During the whole process of iGEM we obtained different achievements allowing us to keep on with the different approaches in our project.
The first successful result was the knock-out of the responsible gene for the melatonin production in S. cerevisiae. Through one verification-PCR using the isolated genome from grown colonies in drop-out medium without leucine, we checked the presence of the enquired DNA sequence. We also did a DNA sequencing to reassure about this step.
For the detection approaches we used the NHX1-cassette with the X4 homologue regions. This time we assembled 6 DNA fragments coding for the RZRß and RZR⍺ receptors with overhangs and we transformed the yeast strain ( BMA64-1A ) with the desired receptors for our proof of concept. We used once again an auxotrophy marker (histidine) and we proved the success of this transformation with a verification PCR and sequencing.
To find the most sensitive method we engineered another detection approach testing the interaction between the ß-arrestin protein with the MT1 GPCR. This time we used the antibiotic G418 as a marker and the homologue regions x2 from the plasmid p0257.
To understand how the cell-based biosensor will work, we did a model one of the biological approach.
The connector of the biological part with the hardware part is the purification from the nuclear receptors RZRß and RZRɑ . We cloned the genes in two different vectors, one with his-tag and one with the HaloTag . After the sonication we checked any kind of over-expression in E. coli cells and we started the purification using the Ni-NTA through columns.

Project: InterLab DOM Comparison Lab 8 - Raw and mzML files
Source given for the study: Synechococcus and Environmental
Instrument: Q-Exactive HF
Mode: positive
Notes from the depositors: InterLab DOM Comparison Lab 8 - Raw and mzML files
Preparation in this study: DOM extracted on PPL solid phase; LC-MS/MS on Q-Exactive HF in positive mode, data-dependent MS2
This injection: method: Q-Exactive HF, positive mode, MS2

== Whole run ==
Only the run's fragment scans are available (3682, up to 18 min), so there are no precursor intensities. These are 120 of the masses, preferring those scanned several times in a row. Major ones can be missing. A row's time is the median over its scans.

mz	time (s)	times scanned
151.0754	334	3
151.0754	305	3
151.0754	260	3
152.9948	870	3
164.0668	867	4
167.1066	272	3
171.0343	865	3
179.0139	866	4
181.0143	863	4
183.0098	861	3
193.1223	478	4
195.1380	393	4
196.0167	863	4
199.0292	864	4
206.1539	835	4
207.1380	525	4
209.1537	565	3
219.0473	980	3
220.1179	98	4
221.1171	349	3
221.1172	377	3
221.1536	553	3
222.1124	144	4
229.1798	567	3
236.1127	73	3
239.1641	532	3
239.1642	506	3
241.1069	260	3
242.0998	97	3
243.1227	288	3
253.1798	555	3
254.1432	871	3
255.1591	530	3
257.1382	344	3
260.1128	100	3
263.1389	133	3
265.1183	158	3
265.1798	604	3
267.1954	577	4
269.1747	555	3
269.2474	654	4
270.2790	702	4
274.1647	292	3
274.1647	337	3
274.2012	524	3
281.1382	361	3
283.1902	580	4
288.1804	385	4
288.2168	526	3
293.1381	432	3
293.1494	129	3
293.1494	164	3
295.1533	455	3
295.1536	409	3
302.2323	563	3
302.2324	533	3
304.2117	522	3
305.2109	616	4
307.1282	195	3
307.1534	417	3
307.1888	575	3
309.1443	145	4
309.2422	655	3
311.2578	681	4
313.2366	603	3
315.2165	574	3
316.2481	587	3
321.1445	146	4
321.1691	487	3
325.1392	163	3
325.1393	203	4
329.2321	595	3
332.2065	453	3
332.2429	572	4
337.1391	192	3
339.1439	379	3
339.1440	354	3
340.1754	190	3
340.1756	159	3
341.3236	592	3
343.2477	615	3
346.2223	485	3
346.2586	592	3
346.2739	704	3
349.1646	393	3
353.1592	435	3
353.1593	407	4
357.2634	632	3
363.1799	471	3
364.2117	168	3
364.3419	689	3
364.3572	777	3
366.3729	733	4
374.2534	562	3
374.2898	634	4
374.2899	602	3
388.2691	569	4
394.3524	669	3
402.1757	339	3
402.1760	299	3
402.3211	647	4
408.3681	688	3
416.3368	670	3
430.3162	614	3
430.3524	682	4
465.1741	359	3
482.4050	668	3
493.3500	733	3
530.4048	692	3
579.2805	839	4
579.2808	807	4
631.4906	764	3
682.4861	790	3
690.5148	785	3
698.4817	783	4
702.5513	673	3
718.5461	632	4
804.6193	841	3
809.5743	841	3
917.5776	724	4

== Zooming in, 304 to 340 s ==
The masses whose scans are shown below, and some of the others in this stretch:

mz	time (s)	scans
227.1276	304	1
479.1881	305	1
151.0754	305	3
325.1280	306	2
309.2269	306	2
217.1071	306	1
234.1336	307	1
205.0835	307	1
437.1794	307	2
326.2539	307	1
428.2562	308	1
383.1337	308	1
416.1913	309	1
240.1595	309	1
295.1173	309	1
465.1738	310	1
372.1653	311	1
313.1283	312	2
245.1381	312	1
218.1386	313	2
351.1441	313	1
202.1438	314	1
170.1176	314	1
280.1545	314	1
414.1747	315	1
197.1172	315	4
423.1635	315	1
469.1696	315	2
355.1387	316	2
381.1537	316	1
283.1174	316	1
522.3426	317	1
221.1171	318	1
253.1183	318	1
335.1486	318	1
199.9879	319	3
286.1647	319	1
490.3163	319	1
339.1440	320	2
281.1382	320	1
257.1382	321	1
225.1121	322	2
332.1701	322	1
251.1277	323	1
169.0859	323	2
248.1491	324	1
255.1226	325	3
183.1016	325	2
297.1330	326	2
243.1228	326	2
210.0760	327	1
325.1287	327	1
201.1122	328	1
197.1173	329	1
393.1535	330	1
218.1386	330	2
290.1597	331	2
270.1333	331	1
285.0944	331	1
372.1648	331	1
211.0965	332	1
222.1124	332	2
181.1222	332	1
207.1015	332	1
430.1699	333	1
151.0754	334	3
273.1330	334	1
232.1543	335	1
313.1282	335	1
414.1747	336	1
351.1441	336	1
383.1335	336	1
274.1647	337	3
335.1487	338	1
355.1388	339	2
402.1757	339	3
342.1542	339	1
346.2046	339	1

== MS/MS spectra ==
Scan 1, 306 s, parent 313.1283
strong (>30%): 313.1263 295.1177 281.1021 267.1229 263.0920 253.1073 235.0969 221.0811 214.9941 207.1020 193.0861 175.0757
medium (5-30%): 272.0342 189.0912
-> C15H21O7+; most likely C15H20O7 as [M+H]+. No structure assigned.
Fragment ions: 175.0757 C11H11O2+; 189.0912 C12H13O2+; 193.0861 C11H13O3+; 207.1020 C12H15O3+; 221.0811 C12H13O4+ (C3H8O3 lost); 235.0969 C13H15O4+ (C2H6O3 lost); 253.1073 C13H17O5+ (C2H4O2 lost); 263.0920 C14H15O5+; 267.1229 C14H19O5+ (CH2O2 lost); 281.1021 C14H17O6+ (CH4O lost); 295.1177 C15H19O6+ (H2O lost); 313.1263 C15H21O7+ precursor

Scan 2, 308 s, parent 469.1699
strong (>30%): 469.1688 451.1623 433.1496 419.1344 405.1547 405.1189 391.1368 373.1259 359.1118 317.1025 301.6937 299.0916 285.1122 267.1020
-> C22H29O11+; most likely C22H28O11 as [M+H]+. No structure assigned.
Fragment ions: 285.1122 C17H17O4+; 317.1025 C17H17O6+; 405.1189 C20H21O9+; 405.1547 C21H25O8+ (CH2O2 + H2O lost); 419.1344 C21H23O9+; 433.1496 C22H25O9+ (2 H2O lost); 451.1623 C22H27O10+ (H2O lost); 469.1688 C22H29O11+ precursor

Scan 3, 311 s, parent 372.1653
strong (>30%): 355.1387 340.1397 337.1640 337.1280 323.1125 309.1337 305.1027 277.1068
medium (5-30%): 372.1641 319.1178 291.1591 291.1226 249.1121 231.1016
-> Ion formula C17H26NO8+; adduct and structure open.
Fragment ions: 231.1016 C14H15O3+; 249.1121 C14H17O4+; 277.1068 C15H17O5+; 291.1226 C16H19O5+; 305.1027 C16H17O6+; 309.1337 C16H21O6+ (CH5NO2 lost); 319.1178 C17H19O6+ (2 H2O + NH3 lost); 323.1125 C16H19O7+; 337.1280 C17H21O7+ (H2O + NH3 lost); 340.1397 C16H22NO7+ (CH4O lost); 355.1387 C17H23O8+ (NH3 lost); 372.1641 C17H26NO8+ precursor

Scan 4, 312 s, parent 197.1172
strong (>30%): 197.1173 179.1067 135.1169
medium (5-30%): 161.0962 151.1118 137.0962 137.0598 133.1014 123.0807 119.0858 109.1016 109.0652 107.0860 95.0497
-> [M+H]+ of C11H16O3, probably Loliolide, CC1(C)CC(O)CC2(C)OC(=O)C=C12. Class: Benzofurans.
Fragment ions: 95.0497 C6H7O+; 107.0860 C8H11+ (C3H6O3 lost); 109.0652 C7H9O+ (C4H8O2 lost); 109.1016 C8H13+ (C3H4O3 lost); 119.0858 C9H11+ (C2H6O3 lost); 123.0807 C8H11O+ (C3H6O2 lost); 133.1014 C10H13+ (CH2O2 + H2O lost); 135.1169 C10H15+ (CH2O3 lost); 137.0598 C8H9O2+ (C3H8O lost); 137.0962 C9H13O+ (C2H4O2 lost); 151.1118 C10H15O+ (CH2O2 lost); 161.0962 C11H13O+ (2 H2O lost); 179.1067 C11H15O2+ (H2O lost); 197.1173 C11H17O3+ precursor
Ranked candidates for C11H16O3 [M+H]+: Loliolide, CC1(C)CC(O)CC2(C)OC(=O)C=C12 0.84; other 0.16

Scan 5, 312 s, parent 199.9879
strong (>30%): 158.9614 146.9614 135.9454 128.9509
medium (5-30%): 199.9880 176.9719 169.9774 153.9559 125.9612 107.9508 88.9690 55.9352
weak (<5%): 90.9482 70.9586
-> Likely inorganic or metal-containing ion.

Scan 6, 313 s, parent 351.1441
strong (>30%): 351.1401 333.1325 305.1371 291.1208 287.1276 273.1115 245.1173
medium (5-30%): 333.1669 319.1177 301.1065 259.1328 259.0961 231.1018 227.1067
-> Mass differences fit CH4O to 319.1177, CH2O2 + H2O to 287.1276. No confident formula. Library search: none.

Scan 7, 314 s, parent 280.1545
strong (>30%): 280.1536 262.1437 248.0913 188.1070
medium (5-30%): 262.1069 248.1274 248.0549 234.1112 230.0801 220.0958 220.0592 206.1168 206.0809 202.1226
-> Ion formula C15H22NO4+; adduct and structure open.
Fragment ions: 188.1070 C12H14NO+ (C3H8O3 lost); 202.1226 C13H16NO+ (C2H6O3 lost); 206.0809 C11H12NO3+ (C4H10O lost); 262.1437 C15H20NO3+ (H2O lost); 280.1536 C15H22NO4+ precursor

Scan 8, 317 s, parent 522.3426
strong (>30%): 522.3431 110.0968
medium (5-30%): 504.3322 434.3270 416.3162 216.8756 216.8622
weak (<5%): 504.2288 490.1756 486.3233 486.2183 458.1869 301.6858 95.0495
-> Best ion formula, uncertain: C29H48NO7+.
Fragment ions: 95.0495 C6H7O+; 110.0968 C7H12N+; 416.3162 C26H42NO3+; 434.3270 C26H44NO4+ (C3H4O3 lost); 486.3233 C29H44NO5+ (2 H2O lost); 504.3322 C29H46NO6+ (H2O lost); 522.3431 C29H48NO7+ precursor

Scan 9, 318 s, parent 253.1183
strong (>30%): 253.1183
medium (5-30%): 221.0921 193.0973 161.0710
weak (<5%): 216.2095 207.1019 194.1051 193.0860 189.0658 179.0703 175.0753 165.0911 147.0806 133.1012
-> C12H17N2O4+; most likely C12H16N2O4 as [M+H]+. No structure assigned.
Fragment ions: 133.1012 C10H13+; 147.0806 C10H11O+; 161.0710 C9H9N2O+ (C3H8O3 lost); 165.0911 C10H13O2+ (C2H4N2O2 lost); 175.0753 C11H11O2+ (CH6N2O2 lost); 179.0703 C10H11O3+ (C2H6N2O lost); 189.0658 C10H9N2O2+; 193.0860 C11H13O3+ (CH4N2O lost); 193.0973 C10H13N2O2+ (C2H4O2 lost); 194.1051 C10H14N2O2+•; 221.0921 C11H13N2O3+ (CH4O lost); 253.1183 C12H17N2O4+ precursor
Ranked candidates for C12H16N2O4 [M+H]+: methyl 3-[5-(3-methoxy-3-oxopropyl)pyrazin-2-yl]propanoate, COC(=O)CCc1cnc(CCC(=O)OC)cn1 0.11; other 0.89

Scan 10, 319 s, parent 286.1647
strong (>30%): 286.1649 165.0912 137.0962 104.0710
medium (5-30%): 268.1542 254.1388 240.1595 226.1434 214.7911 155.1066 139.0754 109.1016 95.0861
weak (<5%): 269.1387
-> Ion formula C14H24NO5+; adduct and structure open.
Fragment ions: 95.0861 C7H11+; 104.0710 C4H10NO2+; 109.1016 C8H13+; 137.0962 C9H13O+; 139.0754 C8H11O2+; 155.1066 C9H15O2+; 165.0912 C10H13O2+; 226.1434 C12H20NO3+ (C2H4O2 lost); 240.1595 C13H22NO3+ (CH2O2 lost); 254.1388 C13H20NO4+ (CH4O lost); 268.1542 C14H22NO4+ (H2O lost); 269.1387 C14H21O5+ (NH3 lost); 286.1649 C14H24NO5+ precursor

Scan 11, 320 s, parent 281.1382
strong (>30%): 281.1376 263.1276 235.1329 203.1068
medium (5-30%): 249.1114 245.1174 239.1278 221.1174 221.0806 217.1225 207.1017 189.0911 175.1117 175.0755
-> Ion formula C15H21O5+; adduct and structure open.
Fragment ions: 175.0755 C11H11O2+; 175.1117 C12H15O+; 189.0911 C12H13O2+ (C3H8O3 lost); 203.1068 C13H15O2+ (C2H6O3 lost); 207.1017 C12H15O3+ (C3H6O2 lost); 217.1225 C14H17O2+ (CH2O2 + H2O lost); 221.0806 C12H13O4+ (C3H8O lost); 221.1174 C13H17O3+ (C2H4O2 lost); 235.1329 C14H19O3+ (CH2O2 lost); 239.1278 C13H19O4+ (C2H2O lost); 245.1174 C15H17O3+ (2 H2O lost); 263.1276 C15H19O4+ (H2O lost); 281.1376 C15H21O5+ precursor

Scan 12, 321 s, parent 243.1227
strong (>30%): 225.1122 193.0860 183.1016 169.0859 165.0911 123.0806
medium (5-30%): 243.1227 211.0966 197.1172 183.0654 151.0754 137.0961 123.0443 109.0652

The challenge now is to proceed with the measurement of the interaction between luciferase and D-Luciferin in our yeast cells. Therefore we created an optimized protocol for a one-step yeast luminescence measurement.
The measurement with the MT1-ß-Arrestin approach was not successful cause of the problematic permeability of the yeast cell membran and therefore the interaction of the ß-galactosidase and X-gal. We created an improved protocol that could facilitate the measurement.
During our hardware project we built the first ever spectrometer in iGEM history. It has a spectral resolution of 4 nm. The accessibility of our results is very important to us. Therefore we are publishing the manual for our device on our wiki page. At this moment costs of a commercial spectrometer is around 4,000$.
Moreover we developed the concept for a cell free measurement method using LSPR. Our sensor would cost at this point around 350$ for the spectrometer and 5$ for the sensor chip (only in mass production). This concept can be used for all kinds of molecules which work with gold nano particles. Commercial SPR devices like GE Healthcare Biacore T200 cost upwards of 50,000$.
For further information on our hardware sensor click here.